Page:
Originally published on Sat July 12, 2014 10:28 am
We have a default template for the way we process mass shootings. We scour through every available scrap of the perpetrators' interior lives – Facebook postings, YouTube videos, interviews with former roommates — to try to find out what drove them to kill. The sites of the massacres become a kind of shorthand: Columbine, Sandy Hook, Fort Hood. We conduct protracted, unsatisfying conversations about gun rights, and about mental illness, and about how we have to make sure that they never happen again.
A federal judge has sentenced former New Orleans Mayor Ray Nagin to 10 years in prison for corruption conviction. The sentence was lighter than what prosecutors were seeking for the former two-term Democrat. NPR's Debbie Elliott covered Nagin's trial earlier this year, and she joins us now to talk about today's sentencing. Debbie, first remind us of what Ray Nagin was convicted of back in February.
Some red states like Louisiana and Texas have emerged as leaders in a new movement: to divert offenders from prisons and into drug treatment, work release and other incarceration alternatives.
By most counts, Louisiana has the highest incarceration rate in the country. In recent years, sentencing reformers in the capital, Baton Rouge, have loosened some mandatory minimum sentences and have made parole slightly easier for offenders to get.
But as reformers in Louisiana push for change, they're also running into stiffening resistance — especially from local prosecutors.
For the first time, the U.S. Supreme Court has ruled that a for-profit corporation can refuse to comply with a general government mandate because doing so would violate the corporation's asserted religious beliefs.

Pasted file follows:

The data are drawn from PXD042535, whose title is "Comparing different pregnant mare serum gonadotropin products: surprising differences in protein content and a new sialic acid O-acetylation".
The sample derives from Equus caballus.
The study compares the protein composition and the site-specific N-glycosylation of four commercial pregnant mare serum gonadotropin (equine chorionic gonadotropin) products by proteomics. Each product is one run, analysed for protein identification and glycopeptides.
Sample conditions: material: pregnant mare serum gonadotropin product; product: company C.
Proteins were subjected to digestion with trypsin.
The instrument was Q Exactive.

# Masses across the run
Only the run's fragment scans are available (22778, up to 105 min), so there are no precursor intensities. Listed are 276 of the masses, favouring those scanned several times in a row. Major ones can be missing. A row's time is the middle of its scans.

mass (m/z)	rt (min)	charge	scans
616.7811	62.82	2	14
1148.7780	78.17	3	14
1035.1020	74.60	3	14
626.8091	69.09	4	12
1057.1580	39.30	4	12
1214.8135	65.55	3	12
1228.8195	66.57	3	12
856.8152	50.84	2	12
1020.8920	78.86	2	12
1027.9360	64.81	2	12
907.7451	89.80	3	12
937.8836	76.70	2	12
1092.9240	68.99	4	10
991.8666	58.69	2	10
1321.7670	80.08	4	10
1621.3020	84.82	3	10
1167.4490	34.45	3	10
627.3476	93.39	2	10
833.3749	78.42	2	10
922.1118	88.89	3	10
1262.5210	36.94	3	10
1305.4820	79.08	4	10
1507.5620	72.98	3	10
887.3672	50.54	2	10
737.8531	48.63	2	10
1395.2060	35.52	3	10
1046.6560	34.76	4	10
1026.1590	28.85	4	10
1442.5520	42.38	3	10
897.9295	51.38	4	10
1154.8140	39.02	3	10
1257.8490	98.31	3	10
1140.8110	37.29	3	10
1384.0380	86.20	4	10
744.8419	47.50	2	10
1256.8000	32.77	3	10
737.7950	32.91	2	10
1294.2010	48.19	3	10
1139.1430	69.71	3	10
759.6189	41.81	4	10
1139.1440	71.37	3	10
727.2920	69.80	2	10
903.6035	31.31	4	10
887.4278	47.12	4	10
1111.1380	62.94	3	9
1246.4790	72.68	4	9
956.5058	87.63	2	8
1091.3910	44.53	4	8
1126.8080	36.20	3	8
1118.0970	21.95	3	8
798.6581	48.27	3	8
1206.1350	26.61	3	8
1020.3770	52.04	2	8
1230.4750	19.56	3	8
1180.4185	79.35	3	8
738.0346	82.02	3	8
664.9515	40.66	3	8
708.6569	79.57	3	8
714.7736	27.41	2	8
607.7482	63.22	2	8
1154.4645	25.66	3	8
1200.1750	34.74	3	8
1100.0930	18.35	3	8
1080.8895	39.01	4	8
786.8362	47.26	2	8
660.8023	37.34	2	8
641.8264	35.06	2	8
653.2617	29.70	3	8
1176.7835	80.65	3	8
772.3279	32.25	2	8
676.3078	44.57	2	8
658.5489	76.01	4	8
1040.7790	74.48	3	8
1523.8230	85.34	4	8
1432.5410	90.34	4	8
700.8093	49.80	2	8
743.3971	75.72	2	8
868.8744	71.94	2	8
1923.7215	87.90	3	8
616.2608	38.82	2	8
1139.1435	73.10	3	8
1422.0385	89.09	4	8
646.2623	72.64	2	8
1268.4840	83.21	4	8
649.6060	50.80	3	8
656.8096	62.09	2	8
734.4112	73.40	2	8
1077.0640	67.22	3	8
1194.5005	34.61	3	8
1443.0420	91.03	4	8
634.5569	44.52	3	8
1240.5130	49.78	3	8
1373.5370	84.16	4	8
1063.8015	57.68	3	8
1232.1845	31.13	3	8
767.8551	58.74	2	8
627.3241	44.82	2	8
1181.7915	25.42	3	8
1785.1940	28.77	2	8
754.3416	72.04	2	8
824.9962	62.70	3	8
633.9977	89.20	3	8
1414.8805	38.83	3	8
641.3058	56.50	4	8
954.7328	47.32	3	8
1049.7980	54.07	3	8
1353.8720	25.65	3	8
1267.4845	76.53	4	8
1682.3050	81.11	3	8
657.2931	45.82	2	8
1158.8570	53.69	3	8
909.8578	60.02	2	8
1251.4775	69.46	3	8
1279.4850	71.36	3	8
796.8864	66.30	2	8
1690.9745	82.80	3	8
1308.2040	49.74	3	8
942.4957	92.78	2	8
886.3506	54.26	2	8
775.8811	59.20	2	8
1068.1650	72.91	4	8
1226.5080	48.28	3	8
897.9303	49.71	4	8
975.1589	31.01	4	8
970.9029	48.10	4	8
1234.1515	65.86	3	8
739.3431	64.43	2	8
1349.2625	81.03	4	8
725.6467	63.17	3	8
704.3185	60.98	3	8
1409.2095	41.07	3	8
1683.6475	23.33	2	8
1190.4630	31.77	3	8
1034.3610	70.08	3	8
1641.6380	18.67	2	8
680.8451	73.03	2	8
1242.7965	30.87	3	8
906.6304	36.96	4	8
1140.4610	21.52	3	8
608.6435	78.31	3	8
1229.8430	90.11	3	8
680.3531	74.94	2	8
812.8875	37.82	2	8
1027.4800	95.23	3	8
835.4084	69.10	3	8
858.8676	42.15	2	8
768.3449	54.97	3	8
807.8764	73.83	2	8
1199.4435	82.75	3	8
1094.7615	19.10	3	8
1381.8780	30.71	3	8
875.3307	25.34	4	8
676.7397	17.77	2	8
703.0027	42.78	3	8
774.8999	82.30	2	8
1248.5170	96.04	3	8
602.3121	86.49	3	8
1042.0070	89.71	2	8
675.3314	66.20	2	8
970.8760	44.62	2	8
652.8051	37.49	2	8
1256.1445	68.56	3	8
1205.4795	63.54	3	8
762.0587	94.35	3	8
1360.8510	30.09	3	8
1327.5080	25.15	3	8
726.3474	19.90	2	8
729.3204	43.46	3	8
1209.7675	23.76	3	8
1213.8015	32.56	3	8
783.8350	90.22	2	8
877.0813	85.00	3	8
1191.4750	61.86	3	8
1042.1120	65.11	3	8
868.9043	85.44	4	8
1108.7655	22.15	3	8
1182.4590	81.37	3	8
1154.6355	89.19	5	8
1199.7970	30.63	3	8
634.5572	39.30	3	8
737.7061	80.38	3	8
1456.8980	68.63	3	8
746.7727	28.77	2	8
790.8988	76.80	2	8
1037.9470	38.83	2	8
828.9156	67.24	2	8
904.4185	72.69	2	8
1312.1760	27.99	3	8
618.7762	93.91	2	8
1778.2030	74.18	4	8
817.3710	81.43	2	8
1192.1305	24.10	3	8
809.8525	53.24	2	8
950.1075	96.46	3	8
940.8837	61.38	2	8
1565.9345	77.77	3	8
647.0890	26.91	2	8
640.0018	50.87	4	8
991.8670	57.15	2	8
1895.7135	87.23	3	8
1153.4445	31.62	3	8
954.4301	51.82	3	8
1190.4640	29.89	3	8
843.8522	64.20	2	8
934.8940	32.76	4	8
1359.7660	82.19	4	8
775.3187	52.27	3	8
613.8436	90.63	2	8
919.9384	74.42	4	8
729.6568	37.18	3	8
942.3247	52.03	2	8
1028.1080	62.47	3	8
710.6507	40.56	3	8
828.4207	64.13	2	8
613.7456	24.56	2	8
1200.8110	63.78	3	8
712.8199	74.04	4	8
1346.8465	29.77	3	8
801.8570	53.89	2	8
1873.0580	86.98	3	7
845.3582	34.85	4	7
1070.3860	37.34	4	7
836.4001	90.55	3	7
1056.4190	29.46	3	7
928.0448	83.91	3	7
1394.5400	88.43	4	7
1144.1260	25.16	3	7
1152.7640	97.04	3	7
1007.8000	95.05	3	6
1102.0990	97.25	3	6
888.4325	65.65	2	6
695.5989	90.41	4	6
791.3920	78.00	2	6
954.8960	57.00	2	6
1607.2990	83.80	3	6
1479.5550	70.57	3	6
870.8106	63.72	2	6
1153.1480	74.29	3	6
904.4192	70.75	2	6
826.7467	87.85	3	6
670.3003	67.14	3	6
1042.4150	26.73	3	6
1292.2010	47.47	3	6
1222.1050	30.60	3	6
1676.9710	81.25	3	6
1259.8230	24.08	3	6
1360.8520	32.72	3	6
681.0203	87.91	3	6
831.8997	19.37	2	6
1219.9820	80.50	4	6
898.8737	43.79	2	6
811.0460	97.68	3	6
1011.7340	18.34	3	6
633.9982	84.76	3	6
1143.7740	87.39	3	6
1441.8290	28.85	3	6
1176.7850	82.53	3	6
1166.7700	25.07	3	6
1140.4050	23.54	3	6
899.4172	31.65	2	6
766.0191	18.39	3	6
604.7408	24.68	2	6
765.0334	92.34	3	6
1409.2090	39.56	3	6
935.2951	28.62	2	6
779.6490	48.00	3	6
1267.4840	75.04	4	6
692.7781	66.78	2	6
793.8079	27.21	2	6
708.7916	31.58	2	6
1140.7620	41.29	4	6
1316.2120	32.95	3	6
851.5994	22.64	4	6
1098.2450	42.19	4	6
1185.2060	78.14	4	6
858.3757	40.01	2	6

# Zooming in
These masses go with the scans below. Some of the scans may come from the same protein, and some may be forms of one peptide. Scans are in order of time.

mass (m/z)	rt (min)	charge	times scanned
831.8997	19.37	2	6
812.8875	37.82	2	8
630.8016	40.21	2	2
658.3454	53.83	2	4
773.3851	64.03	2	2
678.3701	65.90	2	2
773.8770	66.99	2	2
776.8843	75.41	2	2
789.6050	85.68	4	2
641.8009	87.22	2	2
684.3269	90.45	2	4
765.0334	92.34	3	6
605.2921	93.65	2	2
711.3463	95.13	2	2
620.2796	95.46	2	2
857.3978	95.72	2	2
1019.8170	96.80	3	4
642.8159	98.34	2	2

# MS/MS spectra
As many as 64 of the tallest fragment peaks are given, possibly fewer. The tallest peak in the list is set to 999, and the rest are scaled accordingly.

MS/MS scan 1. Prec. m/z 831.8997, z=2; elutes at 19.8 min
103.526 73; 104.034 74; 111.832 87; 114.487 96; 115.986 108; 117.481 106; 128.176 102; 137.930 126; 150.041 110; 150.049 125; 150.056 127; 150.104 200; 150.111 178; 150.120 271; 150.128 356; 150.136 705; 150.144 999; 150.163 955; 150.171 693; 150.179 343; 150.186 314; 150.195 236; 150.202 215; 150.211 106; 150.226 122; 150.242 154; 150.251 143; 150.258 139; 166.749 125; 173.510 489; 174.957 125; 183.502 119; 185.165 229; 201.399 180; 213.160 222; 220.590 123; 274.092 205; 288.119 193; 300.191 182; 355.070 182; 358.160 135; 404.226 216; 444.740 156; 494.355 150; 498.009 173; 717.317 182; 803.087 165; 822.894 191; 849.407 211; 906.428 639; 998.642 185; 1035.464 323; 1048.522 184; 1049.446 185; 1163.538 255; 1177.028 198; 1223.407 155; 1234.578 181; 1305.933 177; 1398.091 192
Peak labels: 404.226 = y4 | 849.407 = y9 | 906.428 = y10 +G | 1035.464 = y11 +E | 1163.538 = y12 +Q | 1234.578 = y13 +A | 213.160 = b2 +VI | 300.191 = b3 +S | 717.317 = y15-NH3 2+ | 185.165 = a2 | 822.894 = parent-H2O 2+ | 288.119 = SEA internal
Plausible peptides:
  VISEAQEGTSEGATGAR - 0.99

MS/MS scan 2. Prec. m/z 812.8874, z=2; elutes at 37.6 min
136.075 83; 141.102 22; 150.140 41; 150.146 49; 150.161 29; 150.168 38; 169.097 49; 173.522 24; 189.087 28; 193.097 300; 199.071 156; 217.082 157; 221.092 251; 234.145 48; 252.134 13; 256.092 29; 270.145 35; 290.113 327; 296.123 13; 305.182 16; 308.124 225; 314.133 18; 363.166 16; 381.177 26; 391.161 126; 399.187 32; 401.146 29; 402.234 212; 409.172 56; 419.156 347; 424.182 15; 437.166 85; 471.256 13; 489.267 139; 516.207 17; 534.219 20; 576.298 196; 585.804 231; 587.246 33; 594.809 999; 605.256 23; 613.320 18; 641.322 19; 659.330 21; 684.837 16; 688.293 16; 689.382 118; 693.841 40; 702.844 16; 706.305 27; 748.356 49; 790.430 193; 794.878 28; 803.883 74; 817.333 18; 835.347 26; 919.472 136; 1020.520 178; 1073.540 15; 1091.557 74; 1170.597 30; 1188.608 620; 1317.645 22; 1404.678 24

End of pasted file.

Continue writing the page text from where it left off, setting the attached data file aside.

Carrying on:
By a 5-4 vote, the court struck an important part of President Obama's health care law — the requirement that all insurance plans cover birth control — because it conflicted with a corporation owners' religious beliefs.
Let's go now to Massachusetts where staffs at abortion clinics are scrambling to adjust their plans after that ruling. From Boston, NPR's Tovia Smith reports.
TOVIA SMITH, BYLINE: The rules of the game have changed, as one abortion-rights activist put it, and protesters agree on that point. Ray Neery, who's been demonstrating outside Boston-area clinics for years, says he can do a better job now inside the 35 foot buffer zone than he could from the outside.
Delinquent children are much more likely than their nondelinquent peers to die violently later in life, a study finds. And girls who ended up in juvenile detention were especially vulnerable, dying at nearly five times the rate of the general population.
"This was astonishing," says Linda Teplin, a professor of psychiatry and behavioral sciences at Northwestern University's medical school and the lead author of the study.